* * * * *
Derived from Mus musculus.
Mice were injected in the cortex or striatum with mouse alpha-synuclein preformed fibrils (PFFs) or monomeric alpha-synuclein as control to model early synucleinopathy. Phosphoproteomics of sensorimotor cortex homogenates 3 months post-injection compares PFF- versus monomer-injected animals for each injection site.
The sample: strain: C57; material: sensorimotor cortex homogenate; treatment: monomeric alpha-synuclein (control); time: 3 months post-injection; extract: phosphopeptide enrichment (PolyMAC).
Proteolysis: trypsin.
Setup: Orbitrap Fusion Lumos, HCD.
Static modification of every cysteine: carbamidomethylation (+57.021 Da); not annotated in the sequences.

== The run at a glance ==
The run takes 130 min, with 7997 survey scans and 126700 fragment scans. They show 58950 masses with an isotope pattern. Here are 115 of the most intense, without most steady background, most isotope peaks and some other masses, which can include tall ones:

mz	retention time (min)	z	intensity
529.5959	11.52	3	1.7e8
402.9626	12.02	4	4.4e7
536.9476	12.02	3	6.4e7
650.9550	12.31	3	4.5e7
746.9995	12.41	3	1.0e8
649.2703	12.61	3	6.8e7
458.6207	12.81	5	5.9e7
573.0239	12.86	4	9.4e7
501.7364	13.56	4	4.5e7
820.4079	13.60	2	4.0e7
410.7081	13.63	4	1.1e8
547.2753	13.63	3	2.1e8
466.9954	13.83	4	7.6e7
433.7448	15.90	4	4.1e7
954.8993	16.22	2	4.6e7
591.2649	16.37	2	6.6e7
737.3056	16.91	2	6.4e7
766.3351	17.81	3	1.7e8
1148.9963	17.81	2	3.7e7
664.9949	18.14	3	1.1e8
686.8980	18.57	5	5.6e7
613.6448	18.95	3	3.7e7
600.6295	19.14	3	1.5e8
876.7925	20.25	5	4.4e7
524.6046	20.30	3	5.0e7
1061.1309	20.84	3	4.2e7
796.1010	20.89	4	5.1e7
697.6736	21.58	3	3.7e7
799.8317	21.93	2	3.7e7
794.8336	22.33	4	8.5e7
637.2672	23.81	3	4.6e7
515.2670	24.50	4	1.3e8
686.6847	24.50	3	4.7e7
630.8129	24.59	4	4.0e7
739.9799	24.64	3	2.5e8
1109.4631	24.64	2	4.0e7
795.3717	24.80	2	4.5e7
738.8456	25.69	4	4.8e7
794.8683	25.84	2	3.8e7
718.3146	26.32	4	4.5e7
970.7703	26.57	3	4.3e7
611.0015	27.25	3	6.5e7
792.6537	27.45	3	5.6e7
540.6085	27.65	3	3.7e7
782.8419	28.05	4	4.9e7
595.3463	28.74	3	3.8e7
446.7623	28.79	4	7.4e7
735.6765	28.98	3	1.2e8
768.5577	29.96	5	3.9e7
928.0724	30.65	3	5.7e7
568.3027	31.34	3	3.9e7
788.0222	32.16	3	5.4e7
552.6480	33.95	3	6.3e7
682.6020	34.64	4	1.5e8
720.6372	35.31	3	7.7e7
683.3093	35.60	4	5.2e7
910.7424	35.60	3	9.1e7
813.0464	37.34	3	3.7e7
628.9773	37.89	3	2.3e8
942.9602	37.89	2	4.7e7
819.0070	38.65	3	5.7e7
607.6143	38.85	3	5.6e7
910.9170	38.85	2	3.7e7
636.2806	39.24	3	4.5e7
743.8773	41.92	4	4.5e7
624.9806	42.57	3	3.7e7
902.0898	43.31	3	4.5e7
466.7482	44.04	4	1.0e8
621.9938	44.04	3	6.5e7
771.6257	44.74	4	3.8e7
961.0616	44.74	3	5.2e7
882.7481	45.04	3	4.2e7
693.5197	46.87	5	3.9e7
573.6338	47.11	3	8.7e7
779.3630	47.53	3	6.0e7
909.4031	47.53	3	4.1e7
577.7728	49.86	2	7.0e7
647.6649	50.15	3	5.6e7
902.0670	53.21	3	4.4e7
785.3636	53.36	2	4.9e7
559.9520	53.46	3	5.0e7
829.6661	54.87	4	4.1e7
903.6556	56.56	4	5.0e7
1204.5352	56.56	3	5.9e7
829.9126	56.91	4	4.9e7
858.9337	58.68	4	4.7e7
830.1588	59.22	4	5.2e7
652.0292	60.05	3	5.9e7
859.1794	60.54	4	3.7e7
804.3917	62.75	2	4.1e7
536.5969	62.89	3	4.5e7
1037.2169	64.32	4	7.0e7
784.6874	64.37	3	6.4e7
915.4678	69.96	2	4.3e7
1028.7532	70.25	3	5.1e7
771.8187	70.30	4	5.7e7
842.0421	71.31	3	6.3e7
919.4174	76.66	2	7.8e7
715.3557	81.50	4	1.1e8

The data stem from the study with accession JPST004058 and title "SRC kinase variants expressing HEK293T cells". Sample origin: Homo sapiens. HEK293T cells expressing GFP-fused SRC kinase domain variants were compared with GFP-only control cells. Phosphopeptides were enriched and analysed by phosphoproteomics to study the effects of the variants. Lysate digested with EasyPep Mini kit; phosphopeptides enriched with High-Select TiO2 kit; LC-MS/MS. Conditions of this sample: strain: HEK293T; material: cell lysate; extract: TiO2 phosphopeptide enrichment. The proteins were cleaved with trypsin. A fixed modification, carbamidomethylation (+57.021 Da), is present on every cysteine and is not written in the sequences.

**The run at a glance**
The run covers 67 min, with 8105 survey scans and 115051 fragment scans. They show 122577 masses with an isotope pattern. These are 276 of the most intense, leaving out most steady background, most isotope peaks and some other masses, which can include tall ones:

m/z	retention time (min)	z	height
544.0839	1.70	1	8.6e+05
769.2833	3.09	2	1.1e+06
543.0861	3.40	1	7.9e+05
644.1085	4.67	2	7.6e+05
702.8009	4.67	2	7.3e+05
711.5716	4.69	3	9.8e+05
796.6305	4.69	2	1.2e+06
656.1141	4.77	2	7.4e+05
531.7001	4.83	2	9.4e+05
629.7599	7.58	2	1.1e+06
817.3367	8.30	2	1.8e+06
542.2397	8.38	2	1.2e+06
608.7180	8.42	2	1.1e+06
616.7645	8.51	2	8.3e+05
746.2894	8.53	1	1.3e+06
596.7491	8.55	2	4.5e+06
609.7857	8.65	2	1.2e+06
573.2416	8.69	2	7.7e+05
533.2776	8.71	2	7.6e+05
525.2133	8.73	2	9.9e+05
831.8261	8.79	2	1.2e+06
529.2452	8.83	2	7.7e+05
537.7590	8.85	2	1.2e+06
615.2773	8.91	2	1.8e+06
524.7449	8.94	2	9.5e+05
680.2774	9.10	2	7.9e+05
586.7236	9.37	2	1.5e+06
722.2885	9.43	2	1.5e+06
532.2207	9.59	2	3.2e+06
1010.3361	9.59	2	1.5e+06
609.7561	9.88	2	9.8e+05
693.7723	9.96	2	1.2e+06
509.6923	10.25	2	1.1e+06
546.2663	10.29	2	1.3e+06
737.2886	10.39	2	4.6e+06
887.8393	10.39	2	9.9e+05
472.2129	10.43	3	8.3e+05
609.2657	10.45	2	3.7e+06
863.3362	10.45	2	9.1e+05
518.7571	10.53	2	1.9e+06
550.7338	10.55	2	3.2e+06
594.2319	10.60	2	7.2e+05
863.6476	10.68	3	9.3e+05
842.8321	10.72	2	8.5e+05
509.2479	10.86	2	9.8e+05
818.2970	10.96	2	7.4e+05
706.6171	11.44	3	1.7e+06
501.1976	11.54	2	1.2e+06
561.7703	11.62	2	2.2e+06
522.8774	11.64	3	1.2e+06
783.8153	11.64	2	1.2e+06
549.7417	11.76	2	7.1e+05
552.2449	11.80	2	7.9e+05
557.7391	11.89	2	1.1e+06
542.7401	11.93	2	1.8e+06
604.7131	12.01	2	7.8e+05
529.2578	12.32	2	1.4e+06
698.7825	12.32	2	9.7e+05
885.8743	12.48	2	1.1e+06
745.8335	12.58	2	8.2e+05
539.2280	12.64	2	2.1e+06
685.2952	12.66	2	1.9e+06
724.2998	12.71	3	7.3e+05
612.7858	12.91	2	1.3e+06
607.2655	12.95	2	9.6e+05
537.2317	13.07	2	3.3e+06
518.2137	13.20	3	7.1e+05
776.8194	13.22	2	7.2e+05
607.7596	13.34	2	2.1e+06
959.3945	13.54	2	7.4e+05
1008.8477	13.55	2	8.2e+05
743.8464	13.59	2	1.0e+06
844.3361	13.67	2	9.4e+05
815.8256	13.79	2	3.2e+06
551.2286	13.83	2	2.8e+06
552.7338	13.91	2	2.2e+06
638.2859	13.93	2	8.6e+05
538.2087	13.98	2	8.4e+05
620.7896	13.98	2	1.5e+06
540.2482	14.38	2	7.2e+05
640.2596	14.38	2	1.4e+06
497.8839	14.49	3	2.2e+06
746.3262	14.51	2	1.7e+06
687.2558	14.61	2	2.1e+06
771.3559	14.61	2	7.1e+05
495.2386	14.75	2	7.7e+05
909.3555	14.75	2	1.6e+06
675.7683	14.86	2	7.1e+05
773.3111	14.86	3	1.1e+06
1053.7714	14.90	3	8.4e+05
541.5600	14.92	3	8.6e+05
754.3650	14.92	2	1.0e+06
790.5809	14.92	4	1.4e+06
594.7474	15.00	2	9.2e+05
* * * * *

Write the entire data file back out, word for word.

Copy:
Derived from Mus musculus.
Mice were injected in the cortex or striatum with mouse alpha-synuclein preformed fibrils (PFFs) or monomeric alpha-synuclein as control to model early synucleinopathy. Phosphoproteomics of sensorimotor cortex homogenates 3 months post-injection compares PFF- versus monomer-injected animals for each injection site.
The sample: strain: C57; material: sensorimotor cortex homogenate; treatment: monomeric alpha-synuclein (control); time: 3 months post-injection; extract: phosphopeptide enrichment (PolyMAC).
Proteolysis: trypsin.
Setup: Orbitrap Fusion Lumos, HCD.
Static modification of every cysteine: carbamidomethylation (+57.021 Da); not annotated in the sequences.

== The run at a glance ==
The run takes 130 min, with 7997 survey scans and 126700 fragment scans. They show 58950 masses with an isotope pattern. Here are 115 of the most intense, without most steady background, most isotope peaks and some other masses, which can include tall ones:

mz	retention time (min)	z	intensity
529.5959	11.52	3	1.7e8
402.9626	12.02	4	4.4e7
536.9476	12.02	3	6.4e7
650.9550	12.31	3	4.5e7
746.9995	12.41	3	1.0e8
649.2703	12.61	3	6.8e7
458.6207	12.81	5	5.9e7
573.0239	12.86	4	9.4e7
501.7364	13.56	4	4.5e7
820.4079	13.60	2	4.0e7
410.7081	13.63	4	1.1e8
547.2753	13.63	3	2.1e8
466.9954	13.83	4	7.6e7
433.7448	15.90	4	4.1e7
954.8993	16.22	2	4.6e7
591.2649	16.37	2	6.6e7
737.3056	16.91	2	6.4e7
766.3351	17.81	3	1.7e8
1148.9963	17.81	2	3.7e7
664.9949	18.14	3	1.1e8
686.8980	18.57	5	5.6e7
613.6448	18.95	3	3.7e7
600.6295	19.14	3	1.5e8
876.7925	20.25	5	4.4e7
524.6046	20.30	3	5.0e7
1061.1309	20.84	3	4.2e7
796.1010	20.89	4	5.1e7
697.6736	21.58	3	3.7e7
799.8317	21.93	2	3.7e7
794.8336	22.33	4	8.5e7
637.2672	23.81	3	4.6e7
515.2670	24.50	4	1.3e8
686.6847	24.50	3	4.7e7
630.8129	24.59	4	4.0e7
739.9799	24.64	3	2.5e8
1109.4631	24.64	2	4.0e7
795.3717	24.80	2	4.5e7
738.8456	25.69	4	4.8e7
794.8683	25.84	2	3.8e7
718.3146	26.32	4	4.5e7
970.7703	26.57	3	4.3e7
611.0015	27.25	3	6.5e7
792.6537	27.45	3	5.6e7
540.6085	27.65	3	3.7e7
782.8419	28.05	4	4.9e7
595.3463	28.74	3	3.8e7
446.7623	28.79	4	7.4e7
735.6765	28.98	3	1.2e8
768.5577	29.96	5	3.9e7
928.0724	30.65	3	5.7e7
568.3027	31.34	3	3.9e7
788.0222	32.16	3	5.4e7
552.6480	33.95	3	6.3e7
682.6020	34.64	4	1.5e8
720.6372	35.31	3	7.7e7
683.3093	35.60	4	5.2e7
910.7424	35.60	3	9.1e7
813.0464	37.34	3	3.7e7
628.9773	37.89	3	2.3e8
942.9602	37.89	2	4.7e7
819.0070	38.65	3	5.7e7
607.6143	38.85	3	5.6e7
910.9170	38.85	2	3.7e7
636.2806	39.24	3	4.5e7
743.8773	41.92	4	4.5e7
624.9806	42.57	3	3.7e7
902.0898	43.31	3	4.5e7
466.7482	44.04	4	1.0e8
621.9938	44.04	3	6.5e7
771.6257	44.74	4	3.8e7
961.0616	44.74	3	5.2e7
882.7481	45.04	3	4.2e7
693.5197	46.87	5	3.9e7
573.6338	47.11	3	8.7e7
779.3630	47.53	3	6.0e7
909.4031	47.53	3	4.1e7
577.7728	49.86	2	7.0e7
647.6649	50.15	3	5.6e7
902.0670	53.21	3	4.4e7
785.3636	53.36	2	4.9e7
559.9520	53.46	3	5.0e7
829.6661	54.87	4	4.1e7
903.6556	56.56	4	5.0e7
1204.5352	56.56	3	5.9e7
829.9126	56.91	4	4.9e7
858.9337	58.68	4	4.7e7
830.1588	59.22	4	5.2e7
652.0292	60.05	3	5.9e7
859.1794	60.54	4	3.7e7
804.3917	62.75	2	4.1e7
536.5969	62.89	3	4.5e7
1037.2169	64.32	4	7.0e7
784.6874	64.37	3	6.4e7
915.4678	69.96	2	4.3e7
1028.7532	70.25	3	5.1e7
771.8187	70.30	4	5.7e7
842.0421	71.31	3	6.3e7
919.4174	76.66	2	7.8e7
715.3557	81.50	4	1.1e8

The data stem from the study with accession JPST004058 and title "SRC kinase variants expressing HEK293T cells". Sample origin: Homo sapiens. HEK293T cells expressing GFP-fused SRC kinase domain variants were compared with GFP-only control cells. Phosphopeptides were enriched and analysed by phosphoproteomics to study the effects of the variants. Lysate digested with EasyPep Mini kit; phosphopeptides enriched with High-Select TiO2 kit; LC-MS/MS. Conditions of this sample: strain: HEK293T; material: cell lysate; extract: TiO2 phosphopeptide enrichment. The proteins were cleaved with trypsin. A fixed modification, carbamidomethylation (+57.021 Da), is present on every cysteine and is not written in the sequences.

**The run at a glance**
The run covers 67 min, with 8105 survey scans and 115051 fragment scans. They show 122577 masses with an isotope pattern. These are 276 of the most intense, leaving out most steady background, most isotope peaks and some other masses, which can include tall ones:

m/z	retention time (min)	z	height
544.0839	1.70	1	8.6e+05
769.2833	3.09	2	1.1e+06
543.0861	3.40	1	7.9e+05
644.1085	4.67	2	7.6e+05
702.8009	4.67	2	7.3e+05
711.5716	4.69	3	9.8e+05
796.6305	4.69	2	1.2e+06
656.1141	4.77	2	7.4e+05
531.7001	4.83	2	9.4e+05
629.7599	7.58	2	1.1e+06
817.3367	8.30	2	1.8e+06
542.2397	8.38	2	1.2e+06
608.7180	8.42	2	1.1e+06
616.7645	8.51	2	8.3e+05
746.2894	8.53	1	1.3e+06
596.7491	8.55	2	4.5e+06
609.7857	8.65	2	1.2e+06
573.2416	8.69	2	7.7e+05
533.2776	8.71	2	7.6e+05
525.2133	8.73	2	9.9e+05
831.8261	8.79	2	1.2e+06
529.2452	8.83	2	7.7e+05
537.7590	8.85	2	1.2e+06
615.2773	8.91	2	1.8e+06
524.7449	8.94	2	9.5e+05
680.2774	9.10	2	7.9e+05
586.7236	9.37	2	1.5e+06
722.2885	9.43	2	1.5e+06
532.2207	9.59	2	3.2e+06
1010.3361	9.59	2	1.5e+06
609.7561	9.88	2	9.8e+05
693.7723	9.96	2	1.2e+06
509.6923	10.25	2	1.1e+06
546.2663	10.29	2	1.3e+06
737.2886	10.39	2	4.6e+06
887.8393	10.39	2	9.9e+05
472.2129	10.43	3	8.3e+05
609.2657	10.45	2	3.7e+06
863.3362	10.45	2	9.1e+05
518.7571	10.53	2	1.9e+06
550.7338	10.55	2	3.2e+06
594.2319	10.60	2	7.2e+05
863.6476	10.68	3	9.3e+05
842.8321	10.72	2	8.5e+05
509.2479	10.86	2	9.8e+05
818.2970	10.96	2	7.4e+05
706.6171	11.44	3	1.7e+06
501.1976	11.54	2	1.2e+06
561.7703	11.62	2	2.2e+06
522.8774	11.64	3	1.2e+06
783.8153	11.64	2	1.2e+06
549.7417	11.76	2	7.1e+05
552.2449	11.80	2	7.9e+05
557.7391	11.89	2	1.1e+06
542.7401	11.93	2	1.8e+06
604.7131	12.01	2	7.8e+05
529.2578	12.32	2	1.4e+06
698.7825	12.32	2	9.7e+05
885.8743	12.48	2	1.1e+06
745.8335	12.58	2	8.2e+05
539.2280	12.64	2	2.1e+06
685.2952	12.66	2	1.9e+06
724.2998	12.71	3	7.3e+05
612.7858	12.91	2	1.3e+06
607.2655	12.95	2	9.6e+05
537.2317	13.07	2	3.3e+06
518.2137	13.20	3	7.1e+05
776.8194	13.22	2	7.2e+05
607.7596	13.34	2	2.1e+06
959.3945	13.54	2	7.4e+05
1008.8477	13.55	2	8.2e+05
743.8464	13.59	2	1.0e+06
844.3361	13.67	2	9.4e+05
815.8256	13.79	2	3.2e+06
551.2286	13.83	2	2.8e+06
552.7338	13.91	2	2.2e+06
638.2859	13.93	2	8.6e+05
538.2087	13.98	2	8.4e+05
620.7896	13.98	2	1.5e+06
540.2482	14.38	2	7.2e+05
640.2596	14.38	2	1.4e+06
497.8839	14.49	3	2.2e+06
746.3262	14.51	2	1.7e+06
687.2558	14.61	2	2.1e+06
771.3559	14.61	2	7.1e+05
495.2386	14.75	2	7.7e+05
909.3555	14.75	2	1.6e+06
675.7683	14.86	2	7.1e+05
773.3111	14.86	3	1.1e+06
1053.7714	14.90	3	8.4e+05
541.5600	14.92	3	8.6e+05
754.3650	14.92	2	1.0e+06
790.5809	14.92	4	1.4e+06
594.7474	15.00	2	9.2e+05